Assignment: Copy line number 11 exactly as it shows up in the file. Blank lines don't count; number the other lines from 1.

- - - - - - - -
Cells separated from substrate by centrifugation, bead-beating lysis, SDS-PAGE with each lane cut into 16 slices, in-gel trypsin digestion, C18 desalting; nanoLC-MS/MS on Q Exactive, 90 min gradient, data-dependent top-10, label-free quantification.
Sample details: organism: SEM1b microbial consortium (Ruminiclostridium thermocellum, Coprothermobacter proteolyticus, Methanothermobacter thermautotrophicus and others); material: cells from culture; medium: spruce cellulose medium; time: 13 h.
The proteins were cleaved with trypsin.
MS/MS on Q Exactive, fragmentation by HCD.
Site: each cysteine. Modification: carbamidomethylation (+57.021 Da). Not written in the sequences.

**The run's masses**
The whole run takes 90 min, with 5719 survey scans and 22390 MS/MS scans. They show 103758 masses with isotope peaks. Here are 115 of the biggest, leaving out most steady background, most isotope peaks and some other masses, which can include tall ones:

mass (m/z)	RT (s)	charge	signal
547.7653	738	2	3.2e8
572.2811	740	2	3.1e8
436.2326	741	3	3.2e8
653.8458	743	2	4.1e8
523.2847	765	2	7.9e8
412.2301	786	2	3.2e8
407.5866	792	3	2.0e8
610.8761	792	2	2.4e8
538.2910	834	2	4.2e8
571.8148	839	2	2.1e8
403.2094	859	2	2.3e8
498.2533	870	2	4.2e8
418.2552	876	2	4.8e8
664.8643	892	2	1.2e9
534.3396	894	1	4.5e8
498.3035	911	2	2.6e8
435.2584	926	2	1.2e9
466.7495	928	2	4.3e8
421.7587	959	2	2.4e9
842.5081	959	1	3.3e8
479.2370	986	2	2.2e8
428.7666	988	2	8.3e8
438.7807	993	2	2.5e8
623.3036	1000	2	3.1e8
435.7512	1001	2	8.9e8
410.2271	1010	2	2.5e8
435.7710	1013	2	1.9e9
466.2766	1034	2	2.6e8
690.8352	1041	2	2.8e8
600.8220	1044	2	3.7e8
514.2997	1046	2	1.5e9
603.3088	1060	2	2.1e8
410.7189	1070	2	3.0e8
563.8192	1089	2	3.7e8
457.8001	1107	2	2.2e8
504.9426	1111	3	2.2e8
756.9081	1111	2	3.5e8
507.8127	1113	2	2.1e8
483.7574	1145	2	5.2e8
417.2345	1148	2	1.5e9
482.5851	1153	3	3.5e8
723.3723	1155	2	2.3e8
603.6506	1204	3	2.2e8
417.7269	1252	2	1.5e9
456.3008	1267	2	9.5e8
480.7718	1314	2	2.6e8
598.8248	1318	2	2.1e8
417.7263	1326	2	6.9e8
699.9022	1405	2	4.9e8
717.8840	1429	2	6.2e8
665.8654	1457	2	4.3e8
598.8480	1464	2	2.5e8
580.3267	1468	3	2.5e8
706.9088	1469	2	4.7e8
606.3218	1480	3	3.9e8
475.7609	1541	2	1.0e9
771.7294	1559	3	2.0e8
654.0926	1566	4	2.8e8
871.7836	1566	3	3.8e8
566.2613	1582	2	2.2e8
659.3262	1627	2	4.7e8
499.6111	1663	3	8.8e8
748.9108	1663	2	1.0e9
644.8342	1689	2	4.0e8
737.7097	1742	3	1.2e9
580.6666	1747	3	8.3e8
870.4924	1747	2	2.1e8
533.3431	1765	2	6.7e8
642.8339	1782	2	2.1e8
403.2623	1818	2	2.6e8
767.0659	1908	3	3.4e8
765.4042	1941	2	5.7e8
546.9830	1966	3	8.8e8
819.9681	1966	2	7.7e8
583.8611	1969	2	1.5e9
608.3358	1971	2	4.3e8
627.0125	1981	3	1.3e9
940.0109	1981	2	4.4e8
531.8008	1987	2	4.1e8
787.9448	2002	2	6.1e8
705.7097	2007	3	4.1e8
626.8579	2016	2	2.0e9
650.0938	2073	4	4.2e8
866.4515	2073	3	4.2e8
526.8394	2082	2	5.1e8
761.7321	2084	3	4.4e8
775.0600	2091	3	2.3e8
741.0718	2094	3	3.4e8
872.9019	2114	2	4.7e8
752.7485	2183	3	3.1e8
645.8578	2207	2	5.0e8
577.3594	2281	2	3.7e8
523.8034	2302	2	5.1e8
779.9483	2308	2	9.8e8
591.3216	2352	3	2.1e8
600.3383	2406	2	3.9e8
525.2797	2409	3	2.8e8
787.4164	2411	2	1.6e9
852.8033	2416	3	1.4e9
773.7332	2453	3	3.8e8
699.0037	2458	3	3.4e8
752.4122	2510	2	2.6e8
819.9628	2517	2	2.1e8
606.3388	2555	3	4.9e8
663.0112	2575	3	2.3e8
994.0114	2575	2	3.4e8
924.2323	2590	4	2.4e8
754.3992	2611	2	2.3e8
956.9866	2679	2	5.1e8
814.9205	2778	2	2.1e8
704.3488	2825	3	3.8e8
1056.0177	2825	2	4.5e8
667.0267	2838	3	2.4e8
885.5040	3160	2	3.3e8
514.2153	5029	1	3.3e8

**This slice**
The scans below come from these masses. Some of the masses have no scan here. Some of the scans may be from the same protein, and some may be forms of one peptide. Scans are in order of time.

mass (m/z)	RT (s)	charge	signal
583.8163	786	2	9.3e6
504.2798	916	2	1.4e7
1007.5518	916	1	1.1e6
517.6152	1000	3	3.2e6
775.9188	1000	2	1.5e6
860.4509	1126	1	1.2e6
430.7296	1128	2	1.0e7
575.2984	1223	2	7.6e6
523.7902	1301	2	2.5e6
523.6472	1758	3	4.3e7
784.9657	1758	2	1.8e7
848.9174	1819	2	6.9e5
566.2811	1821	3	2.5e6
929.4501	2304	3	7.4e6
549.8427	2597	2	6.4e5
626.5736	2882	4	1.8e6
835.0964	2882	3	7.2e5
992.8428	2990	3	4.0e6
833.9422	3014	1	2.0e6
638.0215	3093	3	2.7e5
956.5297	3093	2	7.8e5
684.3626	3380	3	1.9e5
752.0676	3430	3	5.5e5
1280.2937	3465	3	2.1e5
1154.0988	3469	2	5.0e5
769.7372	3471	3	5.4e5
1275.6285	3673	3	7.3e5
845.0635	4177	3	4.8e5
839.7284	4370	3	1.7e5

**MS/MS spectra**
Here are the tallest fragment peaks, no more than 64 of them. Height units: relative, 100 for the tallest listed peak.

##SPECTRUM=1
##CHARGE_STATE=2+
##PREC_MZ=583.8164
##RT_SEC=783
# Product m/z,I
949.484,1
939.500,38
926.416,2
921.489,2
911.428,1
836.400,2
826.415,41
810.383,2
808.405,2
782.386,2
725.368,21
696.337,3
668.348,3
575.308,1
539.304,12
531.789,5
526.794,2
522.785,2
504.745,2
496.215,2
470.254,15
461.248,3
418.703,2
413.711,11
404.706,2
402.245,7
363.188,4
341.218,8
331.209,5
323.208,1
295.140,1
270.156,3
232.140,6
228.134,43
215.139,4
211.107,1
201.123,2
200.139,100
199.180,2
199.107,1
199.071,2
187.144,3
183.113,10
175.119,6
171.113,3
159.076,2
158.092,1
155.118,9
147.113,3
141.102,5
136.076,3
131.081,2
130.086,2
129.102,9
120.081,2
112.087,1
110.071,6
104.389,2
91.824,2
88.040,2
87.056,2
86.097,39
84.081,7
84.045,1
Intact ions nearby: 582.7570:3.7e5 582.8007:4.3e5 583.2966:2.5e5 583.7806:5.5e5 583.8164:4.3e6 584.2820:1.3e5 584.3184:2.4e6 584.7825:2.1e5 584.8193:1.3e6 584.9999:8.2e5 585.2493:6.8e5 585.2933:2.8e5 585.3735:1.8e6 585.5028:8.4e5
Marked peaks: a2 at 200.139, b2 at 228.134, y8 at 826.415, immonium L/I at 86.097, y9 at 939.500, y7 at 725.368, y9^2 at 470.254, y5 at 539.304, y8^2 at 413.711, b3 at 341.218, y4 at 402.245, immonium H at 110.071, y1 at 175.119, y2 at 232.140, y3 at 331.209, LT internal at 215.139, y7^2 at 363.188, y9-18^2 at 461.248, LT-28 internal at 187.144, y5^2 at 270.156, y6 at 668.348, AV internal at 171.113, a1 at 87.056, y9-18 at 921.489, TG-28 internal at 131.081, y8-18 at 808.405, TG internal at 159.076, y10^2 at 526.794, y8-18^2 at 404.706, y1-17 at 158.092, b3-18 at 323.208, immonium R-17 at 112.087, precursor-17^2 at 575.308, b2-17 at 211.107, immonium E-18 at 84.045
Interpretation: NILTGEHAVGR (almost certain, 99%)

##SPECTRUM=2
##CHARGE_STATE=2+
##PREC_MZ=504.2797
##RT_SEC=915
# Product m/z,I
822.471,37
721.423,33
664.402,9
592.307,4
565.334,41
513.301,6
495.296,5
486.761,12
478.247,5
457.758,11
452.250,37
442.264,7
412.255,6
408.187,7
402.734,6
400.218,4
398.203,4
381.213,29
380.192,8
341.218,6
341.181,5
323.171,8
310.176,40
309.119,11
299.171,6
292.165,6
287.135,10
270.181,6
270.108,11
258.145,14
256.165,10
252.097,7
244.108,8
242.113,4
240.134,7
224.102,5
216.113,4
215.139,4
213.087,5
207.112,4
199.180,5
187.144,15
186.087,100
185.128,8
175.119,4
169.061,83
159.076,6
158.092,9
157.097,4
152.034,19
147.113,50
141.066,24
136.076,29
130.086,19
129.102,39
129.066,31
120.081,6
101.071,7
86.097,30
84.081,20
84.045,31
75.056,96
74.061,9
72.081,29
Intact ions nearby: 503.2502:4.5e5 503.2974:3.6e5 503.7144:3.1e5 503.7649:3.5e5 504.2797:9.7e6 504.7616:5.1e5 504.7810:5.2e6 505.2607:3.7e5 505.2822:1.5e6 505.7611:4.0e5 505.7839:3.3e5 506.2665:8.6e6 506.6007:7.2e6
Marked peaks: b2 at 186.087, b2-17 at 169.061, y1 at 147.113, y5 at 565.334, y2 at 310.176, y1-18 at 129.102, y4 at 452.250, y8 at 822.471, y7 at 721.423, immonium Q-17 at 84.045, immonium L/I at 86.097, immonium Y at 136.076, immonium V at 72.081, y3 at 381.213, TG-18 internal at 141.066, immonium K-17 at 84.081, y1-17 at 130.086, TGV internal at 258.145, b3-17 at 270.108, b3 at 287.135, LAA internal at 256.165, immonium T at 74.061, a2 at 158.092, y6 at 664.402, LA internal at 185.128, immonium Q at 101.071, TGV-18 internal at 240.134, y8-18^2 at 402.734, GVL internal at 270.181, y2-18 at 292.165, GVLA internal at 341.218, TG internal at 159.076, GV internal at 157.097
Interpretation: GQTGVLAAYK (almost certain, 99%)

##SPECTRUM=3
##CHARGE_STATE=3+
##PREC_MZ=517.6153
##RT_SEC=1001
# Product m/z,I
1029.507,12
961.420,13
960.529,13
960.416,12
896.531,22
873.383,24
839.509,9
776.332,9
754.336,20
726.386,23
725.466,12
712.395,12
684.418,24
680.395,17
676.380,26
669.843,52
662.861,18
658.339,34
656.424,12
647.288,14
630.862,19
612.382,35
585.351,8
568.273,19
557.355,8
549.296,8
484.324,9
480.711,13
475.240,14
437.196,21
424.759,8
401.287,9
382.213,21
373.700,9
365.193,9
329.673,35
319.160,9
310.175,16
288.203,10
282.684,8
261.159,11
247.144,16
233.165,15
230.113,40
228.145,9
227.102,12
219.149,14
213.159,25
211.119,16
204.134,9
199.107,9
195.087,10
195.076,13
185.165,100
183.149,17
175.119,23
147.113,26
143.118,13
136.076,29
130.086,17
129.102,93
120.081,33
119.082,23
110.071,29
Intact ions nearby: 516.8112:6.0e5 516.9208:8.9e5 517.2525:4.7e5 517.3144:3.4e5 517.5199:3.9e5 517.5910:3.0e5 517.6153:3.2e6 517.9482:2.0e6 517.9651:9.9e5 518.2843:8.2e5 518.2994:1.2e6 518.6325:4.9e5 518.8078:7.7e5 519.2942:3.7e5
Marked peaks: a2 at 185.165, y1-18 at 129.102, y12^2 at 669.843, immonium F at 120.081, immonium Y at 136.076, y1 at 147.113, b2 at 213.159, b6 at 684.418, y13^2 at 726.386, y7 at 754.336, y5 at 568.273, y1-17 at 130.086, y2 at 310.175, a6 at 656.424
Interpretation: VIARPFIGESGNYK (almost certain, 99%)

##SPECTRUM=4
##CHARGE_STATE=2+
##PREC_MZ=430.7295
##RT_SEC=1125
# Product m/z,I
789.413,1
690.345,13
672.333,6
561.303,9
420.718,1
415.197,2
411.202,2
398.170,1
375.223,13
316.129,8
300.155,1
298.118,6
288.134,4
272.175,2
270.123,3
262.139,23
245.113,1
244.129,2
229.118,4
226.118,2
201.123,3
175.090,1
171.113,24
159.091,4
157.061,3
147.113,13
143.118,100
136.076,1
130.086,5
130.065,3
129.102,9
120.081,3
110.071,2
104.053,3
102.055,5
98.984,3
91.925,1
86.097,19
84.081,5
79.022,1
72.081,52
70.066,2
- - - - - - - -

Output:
436.2326	741	3	3.2e8